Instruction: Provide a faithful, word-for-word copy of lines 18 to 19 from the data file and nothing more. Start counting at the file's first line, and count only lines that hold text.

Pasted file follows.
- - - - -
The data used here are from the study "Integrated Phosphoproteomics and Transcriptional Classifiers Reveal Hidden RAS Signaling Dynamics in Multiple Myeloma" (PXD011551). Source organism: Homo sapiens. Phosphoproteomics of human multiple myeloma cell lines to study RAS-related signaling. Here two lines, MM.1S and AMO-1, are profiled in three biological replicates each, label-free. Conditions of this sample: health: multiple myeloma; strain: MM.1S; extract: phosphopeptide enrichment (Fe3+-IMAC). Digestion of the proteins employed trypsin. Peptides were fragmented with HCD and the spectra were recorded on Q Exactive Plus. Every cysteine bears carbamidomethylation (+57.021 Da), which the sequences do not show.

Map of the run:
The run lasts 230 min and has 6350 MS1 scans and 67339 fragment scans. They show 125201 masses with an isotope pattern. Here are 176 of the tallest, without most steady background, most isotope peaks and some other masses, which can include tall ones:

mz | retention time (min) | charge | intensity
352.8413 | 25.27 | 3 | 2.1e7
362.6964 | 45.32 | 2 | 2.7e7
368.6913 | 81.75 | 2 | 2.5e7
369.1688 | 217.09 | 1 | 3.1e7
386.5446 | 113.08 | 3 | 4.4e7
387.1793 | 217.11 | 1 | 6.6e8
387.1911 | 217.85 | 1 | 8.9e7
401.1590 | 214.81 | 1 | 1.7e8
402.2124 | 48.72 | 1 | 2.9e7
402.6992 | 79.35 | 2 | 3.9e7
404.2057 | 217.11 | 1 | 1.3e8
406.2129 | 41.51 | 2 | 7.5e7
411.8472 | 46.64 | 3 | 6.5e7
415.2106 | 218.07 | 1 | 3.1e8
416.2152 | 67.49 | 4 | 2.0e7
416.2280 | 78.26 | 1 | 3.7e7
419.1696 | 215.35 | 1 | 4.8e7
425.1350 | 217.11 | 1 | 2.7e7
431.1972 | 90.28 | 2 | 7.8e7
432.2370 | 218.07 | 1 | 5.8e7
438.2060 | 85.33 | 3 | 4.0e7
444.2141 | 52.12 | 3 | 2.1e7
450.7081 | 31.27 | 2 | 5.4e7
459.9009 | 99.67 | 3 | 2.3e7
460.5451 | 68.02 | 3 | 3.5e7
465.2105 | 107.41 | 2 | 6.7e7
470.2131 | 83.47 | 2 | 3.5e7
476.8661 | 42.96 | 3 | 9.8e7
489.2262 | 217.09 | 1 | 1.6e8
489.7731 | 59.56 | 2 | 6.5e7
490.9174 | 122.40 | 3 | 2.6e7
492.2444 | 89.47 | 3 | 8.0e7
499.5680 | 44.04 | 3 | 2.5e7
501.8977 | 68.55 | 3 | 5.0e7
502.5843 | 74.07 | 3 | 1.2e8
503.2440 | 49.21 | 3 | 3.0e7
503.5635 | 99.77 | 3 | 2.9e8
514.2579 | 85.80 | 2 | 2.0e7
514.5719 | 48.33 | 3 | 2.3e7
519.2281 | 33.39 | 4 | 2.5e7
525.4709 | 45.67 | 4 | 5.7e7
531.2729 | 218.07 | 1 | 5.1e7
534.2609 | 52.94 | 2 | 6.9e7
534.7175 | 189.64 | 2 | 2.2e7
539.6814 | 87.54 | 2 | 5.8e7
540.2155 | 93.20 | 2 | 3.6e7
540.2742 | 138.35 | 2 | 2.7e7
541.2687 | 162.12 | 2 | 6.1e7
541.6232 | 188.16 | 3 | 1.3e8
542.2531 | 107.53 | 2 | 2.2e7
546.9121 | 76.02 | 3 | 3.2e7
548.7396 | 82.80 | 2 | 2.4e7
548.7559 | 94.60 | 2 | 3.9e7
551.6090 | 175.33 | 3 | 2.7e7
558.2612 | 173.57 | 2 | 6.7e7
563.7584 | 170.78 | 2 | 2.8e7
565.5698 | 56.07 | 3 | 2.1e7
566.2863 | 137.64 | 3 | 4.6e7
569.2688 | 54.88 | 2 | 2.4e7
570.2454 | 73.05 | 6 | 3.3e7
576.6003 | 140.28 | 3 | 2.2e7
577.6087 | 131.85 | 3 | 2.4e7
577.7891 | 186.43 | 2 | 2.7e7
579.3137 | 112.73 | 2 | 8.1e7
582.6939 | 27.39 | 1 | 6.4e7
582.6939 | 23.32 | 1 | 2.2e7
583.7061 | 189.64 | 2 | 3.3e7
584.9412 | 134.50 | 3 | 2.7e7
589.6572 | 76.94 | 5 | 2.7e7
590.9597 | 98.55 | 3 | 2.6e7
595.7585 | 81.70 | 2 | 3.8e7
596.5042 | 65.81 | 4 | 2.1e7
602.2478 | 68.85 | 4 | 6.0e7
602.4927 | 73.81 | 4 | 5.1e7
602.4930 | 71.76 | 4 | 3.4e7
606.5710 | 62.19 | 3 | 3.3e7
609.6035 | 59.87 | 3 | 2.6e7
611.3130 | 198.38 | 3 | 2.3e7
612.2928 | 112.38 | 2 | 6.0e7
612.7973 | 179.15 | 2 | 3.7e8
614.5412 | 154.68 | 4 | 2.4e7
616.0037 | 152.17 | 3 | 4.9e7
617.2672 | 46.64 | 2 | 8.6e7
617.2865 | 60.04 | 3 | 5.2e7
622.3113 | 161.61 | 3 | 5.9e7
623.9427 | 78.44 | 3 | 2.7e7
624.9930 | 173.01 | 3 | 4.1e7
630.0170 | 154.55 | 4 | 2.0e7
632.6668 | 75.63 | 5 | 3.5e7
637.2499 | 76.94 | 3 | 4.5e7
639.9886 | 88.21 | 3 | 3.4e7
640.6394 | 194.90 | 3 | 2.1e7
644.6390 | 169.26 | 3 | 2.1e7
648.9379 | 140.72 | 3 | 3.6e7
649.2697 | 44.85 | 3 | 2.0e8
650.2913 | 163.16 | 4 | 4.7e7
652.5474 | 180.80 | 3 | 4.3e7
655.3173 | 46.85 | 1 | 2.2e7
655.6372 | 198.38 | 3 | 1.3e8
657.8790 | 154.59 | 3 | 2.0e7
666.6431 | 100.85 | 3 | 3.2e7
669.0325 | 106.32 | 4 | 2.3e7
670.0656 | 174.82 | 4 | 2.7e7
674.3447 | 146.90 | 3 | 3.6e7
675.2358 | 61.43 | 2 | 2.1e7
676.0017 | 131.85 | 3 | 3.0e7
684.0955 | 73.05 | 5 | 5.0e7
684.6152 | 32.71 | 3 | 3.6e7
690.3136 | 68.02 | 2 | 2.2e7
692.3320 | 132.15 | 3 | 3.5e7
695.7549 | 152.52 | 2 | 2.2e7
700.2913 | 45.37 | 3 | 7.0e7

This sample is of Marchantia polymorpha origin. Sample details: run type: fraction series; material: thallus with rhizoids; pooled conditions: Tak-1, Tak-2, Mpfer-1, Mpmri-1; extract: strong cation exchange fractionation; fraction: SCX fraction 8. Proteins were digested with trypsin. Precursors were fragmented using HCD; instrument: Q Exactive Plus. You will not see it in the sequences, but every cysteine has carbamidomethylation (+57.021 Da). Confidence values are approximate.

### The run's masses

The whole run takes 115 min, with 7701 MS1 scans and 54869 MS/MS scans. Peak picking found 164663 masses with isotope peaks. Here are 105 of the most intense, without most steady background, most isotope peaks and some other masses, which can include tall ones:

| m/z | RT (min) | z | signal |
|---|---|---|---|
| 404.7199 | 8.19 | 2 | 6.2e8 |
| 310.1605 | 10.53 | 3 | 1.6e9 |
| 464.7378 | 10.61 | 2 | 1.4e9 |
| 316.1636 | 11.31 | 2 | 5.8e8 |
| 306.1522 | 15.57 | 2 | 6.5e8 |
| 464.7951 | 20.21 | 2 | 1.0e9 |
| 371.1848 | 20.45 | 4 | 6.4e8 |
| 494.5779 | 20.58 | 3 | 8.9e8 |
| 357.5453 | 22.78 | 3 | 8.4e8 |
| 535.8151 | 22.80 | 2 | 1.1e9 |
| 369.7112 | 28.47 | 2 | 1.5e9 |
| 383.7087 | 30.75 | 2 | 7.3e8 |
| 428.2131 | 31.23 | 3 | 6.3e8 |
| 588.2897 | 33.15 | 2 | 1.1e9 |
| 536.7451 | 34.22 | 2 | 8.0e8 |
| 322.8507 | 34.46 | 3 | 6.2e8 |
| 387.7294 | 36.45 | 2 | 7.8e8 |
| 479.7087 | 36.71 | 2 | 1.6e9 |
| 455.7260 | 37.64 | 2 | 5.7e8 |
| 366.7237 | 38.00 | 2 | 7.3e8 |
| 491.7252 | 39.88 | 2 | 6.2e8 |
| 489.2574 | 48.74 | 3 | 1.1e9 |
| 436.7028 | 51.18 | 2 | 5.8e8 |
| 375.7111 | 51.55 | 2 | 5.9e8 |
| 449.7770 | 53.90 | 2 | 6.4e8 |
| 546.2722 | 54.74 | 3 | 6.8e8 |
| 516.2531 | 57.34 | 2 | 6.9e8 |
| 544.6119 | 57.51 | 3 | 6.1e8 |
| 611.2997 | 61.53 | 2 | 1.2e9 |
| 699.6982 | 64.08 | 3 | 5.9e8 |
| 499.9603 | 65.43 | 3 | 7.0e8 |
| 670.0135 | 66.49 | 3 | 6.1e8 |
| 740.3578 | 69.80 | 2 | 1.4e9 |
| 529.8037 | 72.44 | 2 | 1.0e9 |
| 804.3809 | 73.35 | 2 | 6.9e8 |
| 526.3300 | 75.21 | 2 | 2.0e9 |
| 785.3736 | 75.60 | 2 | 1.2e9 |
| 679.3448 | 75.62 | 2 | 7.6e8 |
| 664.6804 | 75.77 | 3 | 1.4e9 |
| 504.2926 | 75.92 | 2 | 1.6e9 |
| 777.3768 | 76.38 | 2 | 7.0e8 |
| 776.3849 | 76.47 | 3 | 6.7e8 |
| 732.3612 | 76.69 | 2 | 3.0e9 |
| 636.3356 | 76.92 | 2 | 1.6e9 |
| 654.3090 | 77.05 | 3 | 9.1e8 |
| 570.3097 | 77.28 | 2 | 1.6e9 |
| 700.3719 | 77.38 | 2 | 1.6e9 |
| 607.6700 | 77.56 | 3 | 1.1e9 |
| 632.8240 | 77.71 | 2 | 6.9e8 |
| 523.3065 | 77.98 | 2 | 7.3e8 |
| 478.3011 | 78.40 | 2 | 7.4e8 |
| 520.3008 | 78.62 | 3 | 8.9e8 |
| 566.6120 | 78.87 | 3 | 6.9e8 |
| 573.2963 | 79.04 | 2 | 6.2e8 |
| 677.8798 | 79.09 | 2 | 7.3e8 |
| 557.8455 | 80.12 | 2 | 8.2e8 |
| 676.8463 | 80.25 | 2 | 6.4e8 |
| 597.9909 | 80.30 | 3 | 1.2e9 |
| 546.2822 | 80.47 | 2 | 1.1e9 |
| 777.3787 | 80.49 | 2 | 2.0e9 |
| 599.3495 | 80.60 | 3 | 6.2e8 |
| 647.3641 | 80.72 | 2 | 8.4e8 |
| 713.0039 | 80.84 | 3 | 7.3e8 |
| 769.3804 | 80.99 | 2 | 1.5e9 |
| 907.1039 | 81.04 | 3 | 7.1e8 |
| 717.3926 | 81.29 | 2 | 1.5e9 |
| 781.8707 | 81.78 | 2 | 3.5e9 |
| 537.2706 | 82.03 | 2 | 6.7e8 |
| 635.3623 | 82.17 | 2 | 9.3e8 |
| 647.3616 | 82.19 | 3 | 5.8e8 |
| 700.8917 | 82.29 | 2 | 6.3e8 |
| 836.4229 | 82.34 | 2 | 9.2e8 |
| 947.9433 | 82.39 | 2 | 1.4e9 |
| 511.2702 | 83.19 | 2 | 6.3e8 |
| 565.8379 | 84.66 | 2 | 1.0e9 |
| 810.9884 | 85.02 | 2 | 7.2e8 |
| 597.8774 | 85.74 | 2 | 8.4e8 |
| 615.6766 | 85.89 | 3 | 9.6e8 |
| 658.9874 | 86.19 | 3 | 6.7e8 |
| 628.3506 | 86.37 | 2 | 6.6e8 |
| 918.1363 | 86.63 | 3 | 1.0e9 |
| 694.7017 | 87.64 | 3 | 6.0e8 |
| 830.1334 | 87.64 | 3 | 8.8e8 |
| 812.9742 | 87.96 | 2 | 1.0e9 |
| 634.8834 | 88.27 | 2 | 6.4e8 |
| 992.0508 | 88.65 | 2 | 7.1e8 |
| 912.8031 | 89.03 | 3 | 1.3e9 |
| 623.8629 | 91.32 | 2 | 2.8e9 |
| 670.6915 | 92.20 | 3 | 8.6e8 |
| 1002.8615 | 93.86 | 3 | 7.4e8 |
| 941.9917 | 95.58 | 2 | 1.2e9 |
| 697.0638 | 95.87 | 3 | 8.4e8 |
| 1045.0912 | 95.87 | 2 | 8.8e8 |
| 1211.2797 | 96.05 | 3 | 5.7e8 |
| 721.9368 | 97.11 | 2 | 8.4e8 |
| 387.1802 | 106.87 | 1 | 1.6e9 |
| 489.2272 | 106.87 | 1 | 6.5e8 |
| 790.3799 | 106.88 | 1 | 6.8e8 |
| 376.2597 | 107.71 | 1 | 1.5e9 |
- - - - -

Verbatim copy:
415.2106 | 218.07 | 1 | 3.1e8
416.2152 | 67.49 | 4 | 2.0e7